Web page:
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About polytope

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  1. @DavidW Regarding Maze, you've included a console option to prevent Mazing the protagonist but I don't think it's working as intended, the SSL block is as follows: IF TRIGGER IgnoreBlock(IsBG1Only) RequireBlock(Indiscriminate) TargetBlock(EnemiesInOrder) TriggerBlock(Maze|SpellTurn|MR|Helpless|SIConjuration) Range(scstarget,6) OR(2) InPartySlot(scstarget,1) // isn't Player 1 Global("DMWWMazePlayer","GLOBAL",0) /*slowspell*/ THEN DO Action(Spell,WIZARD_MAZE|150|50) END This returns true - the Maze spell is cast - if the Global Variable "DMWWMazePlayer" is unset and/or if the target is the protagonist, in other words it will still be cast on a solo character regardless of what the player does with the console. Maze is also defined as a "slow" spell although it's actually rather fast, it has a casting time of three segments. I think the solo-friendly block should look as follows: IF TRIGGER IgnoreBlock(IsBG1Only) RequireBlock(Indiscriminate) TargetBlock(EnemiesInOrder) TriggerBlock(Maze|SpellTurn|MR|Helpless|SIConjuration) Range(scstarget,6) OR(2) !InPartySlot(scstarget,1) // isn't Player 1 NumInPartyAliveGT(1) THEN DO Action(Spell,WIZARD_MAZE|150|50) END
  2. Here are my thoughts on Splicer's criticism (I've played and playtested SCS since loooong ago, but hadn't touched BG2 in the past few years, until I dug it out during Coronavirus quarantine). As Jastey and DavidW said, the text-string bugs are almost certainly due to closing the Weidu executable mid install, never do that. The final battle of SoA with SCS indeed frustrates many new players; without two mages (or one mage with Improved Alacrity, and since your only mage is Aerie she'd need 6 million XP to cast it) you will have great difficulty interrupting Irenicus's Time Stops, and this is one place where you really need to interrupt Time Stops to reliably avoid getting characters (perma) killed. Encounters which demand a certain party composition to succeed without save-scumming and reloading are not my favourite, either. If you didn't install Ascension the battles will get easier from here. In 2nd edition Time Stop is supposed to last 1d3 rounds, personally I think it should be three rounds only when cast by a single class mage or sorcerer, two rounds for cleric/mages and one round for everyone else including fighter/mages and rogues using scrolls, this would also nerf this spell's abusability by the player. Holy Word might also work to disrupt Irenicus's Time Stops, especially 2X Holy Word from a priest and their Simulacrum if you have Vhailor's helm. Unfortunately, your only single class cleric is Viconia who can't cast that, and it's not reliable anyway due to his magic resistance (and if you can strip his magic resistance with eg. Pierce Magics under Alacrity then following up with an immediate Power Word: Blind is likely a better choice anyway). Valygar isn't meant to be used as an archer, that's likely why you find him ineffective, he's a good backstabber (and does good teamwork with Keldorn, backstabbing mages after their Stoneskins are dispelled) and a good flanker for dealing damage, although his poor armour class and lowish hp means he shouldn't be up front taking hits, not until he gets HLAs and can stack Hardiness with Armor of Faith. He can also protect himself with Minor Spell Deflection against most single-target spells, which includes most Save or Die magic. On the subject of Keldorn, even with the nerf to Inquisitor dispel magic it's useful, at 10th level he has a 50% chance to dispel 15th level mages, including Yuan-Ti mages who are often quite deadly for a low-level party and usually appear in packs. Agreed about Aerie but I've found melee-heavy parties to be very effective with SCS, they're viable at low levels because enemy mages at this point in the game focus on debuffing and disabling spells, if you can fan a (hasted) party out the moment you see the swirling golden graphic that indicates a mage is casting an Enchantment then you can usually avoid more than one warrior being disabled, with the remainder hopefully preventing the mage from completing a second spell. Not to mention fighters lose less from a Remove Magic than casters (prior to Spell Immunity). Melee power is also important in encounters with mid to high level mages because they usually rely on their summoned demons and Dark Planetars to kill you, if those are chopped up fast enough then things become much easier. My last party, playing with a maximal install of SCS + Item Randomizer was as follows: PC Invoker, fighter/mage/cleric, dual classed swashbuckler -> fighter, duelist and dreadnought (Prestige kitpack kits, but could easily be subbed for a vanilla kensai and cavalier). All humans except for the half-elf F/M/C so no racial save bonuses, and light on clerical defensive buffs, but made it all the way to mid ToB with no reloads or even party members needing to be raised from the dead (although the duelist was imprisoned a couple of times by liches), had already defeated Yaga and Demogorgon when I got my invoker killed by the demilich on the way out of Watcher's Keep. Fin, but surprisingly the easiest run up until then, considering I had only one pure mage and she wasn't a sorcereress, at that.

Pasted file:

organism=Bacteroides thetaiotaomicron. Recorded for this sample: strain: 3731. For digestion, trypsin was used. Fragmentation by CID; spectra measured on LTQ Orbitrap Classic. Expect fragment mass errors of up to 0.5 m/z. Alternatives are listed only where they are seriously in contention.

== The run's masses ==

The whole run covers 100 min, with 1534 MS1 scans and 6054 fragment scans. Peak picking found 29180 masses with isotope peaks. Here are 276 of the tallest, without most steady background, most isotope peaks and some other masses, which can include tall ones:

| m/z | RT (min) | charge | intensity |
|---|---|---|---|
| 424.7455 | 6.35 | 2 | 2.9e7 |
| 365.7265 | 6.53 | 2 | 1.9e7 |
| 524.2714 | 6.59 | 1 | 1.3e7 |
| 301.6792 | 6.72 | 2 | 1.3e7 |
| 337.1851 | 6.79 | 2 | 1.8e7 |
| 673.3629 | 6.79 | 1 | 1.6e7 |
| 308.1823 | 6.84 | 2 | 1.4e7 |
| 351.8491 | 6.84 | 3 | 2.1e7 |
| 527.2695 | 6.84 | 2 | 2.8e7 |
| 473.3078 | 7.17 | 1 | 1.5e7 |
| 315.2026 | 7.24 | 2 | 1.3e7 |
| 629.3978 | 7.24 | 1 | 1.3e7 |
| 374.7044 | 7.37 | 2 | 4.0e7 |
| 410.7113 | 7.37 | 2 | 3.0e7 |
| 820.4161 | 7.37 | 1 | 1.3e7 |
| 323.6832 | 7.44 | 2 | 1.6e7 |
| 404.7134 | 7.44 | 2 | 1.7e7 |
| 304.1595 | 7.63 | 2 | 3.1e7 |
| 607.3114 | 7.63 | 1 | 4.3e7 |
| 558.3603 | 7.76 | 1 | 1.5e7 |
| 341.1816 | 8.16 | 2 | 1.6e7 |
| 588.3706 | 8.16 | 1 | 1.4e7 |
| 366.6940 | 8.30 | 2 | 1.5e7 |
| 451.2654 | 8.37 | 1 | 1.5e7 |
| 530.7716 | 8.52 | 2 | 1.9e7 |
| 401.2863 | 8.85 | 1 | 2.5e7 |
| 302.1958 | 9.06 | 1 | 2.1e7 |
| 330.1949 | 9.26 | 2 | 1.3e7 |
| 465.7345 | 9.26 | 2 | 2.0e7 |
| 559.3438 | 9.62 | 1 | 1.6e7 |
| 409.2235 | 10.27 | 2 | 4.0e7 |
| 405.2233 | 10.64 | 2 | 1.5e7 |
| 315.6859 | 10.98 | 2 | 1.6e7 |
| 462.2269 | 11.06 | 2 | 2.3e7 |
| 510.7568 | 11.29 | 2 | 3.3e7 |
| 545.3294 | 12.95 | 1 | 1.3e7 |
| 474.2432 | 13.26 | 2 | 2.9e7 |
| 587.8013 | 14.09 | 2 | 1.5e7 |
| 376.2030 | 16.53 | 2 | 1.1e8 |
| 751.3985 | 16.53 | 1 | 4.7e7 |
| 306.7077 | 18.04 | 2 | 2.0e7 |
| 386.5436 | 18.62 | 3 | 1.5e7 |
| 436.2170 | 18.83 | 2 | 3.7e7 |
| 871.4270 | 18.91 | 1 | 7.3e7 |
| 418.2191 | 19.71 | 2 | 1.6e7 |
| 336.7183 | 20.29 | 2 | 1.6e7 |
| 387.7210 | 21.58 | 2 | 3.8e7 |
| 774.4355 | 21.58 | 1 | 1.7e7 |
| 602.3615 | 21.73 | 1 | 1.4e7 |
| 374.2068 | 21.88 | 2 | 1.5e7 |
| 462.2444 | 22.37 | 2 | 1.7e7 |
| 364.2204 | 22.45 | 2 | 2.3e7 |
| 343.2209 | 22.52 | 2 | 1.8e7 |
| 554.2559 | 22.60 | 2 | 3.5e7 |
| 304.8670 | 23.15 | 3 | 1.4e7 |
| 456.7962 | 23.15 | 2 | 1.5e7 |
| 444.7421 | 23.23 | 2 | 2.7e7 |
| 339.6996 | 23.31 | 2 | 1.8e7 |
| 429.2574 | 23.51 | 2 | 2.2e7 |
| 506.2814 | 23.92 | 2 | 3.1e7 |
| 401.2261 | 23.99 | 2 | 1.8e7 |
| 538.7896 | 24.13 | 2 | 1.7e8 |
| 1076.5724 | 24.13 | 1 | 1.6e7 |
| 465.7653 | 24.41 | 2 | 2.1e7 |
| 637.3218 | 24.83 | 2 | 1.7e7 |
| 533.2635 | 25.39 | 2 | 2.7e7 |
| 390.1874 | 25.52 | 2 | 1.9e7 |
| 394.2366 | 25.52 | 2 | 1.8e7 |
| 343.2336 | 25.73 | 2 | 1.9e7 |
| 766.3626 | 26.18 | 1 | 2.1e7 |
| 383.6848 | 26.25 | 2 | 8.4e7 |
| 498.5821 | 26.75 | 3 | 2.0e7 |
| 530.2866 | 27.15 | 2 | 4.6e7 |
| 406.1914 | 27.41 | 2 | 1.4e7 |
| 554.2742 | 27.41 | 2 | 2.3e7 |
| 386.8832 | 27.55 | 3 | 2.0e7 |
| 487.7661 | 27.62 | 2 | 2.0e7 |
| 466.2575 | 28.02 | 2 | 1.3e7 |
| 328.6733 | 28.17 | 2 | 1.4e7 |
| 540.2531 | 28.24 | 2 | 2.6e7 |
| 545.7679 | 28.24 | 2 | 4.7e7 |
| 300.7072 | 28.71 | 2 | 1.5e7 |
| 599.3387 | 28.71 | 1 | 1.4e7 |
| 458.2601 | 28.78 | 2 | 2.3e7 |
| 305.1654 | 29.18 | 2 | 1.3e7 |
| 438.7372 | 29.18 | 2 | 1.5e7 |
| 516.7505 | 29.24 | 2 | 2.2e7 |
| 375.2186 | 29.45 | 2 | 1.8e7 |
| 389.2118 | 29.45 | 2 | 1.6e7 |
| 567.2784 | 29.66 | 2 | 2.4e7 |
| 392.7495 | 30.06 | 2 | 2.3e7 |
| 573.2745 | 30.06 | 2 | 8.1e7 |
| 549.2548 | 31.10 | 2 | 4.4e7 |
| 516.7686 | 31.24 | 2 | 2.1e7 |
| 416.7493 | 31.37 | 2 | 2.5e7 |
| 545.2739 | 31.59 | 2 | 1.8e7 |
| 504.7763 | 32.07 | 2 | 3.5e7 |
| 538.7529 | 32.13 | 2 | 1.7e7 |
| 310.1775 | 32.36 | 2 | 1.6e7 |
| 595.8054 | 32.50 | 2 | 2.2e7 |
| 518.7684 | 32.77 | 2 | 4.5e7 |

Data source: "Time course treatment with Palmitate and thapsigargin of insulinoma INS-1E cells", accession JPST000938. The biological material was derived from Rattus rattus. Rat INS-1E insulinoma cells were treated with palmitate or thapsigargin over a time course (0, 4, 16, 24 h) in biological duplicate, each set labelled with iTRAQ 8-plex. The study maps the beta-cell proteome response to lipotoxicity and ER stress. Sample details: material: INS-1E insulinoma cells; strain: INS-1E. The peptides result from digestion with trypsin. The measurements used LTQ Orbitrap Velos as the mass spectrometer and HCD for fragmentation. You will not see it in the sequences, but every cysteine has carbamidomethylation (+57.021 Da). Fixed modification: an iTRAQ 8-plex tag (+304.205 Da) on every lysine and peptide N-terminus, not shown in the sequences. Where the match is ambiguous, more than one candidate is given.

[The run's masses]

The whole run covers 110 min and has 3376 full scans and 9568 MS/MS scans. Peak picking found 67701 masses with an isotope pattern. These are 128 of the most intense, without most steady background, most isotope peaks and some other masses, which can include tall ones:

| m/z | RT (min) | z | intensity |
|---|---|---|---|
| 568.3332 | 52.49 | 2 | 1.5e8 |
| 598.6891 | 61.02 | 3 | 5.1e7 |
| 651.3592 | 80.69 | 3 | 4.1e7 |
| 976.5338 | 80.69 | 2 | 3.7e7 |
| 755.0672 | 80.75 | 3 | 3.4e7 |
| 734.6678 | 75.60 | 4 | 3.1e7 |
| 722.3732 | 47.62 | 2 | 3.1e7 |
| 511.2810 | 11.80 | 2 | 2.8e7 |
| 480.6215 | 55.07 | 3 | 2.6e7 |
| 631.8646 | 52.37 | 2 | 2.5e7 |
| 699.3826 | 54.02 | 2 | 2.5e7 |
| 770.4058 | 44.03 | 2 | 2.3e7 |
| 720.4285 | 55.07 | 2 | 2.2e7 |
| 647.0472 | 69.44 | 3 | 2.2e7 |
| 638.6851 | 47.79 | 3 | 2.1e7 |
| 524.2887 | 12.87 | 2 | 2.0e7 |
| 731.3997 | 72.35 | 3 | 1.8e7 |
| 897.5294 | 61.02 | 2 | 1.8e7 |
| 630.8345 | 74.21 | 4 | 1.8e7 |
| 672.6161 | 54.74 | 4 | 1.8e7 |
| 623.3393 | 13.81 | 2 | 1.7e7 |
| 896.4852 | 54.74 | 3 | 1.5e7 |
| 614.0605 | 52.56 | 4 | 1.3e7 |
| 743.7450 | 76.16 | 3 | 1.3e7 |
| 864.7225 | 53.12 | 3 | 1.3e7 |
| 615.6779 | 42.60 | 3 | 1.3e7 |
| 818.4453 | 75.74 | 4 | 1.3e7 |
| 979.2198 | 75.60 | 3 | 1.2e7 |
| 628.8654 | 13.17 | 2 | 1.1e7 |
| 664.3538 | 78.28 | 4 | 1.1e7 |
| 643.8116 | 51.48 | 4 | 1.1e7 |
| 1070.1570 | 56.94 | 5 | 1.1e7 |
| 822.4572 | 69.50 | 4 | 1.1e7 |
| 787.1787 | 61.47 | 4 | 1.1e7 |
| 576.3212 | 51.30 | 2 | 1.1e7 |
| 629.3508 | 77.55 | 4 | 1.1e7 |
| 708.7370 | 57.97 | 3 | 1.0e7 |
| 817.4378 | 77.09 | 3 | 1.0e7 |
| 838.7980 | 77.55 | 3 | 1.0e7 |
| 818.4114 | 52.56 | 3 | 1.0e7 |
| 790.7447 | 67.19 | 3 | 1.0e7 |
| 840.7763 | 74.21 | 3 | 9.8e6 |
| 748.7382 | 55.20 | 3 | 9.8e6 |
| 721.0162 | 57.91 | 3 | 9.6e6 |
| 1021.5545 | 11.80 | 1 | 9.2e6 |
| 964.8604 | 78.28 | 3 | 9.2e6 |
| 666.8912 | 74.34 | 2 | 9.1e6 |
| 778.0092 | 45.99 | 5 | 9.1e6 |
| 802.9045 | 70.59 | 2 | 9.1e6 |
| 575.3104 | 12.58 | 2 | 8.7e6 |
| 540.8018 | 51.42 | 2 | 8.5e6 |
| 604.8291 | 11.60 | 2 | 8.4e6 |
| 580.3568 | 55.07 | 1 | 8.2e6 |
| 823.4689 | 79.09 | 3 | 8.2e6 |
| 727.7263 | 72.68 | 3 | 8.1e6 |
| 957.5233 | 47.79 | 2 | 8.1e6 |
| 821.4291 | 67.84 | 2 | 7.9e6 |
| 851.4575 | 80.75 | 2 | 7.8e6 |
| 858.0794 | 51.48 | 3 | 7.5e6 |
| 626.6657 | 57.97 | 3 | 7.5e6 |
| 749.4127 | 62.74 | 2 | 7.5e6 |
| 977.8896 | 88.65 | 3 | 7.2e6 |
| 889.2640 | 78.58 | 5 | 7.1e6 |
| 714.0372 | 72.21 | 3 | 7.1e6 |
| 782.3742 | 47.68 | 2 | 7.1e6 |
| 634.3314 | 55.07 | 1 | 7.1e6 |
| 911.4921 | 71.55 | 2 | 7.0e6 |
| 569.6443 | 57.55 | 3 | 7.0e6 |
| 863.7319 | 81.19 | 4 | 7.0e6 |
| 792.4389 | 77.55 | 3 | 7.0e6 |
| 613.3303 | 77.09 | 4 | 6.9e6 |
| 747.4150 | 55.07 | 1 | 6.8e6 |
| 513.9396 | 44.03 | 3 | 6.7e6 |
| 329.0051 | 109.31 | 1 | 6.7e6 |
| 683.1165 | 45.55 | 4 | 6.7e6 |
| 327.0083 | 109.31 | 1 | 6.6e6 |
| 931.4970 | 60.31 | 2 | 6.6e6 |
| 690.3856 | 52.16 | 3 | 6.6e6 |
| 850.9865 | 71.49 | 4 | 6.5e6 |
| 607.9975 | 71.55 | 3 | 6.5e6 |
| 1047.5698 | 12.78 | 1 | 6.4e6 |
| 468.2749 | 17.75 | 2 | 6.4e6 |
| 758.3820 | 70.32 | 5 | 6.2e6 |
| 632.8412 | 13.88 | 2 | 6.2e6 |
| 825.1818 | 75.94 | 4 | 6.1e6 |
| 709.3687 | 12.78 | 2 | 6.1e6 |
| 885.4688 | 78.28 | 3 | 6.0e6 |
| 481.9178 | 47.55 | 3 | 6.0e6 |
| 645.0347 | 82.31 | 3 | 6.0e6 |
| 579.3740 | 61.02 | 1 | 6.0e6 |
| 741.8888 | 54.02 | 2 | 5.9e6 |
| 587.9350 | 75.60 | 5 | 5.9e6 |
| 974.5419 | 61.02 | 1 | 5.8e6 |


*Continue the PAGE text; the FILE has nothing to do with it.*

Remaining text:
3. polytope

    on-hit effects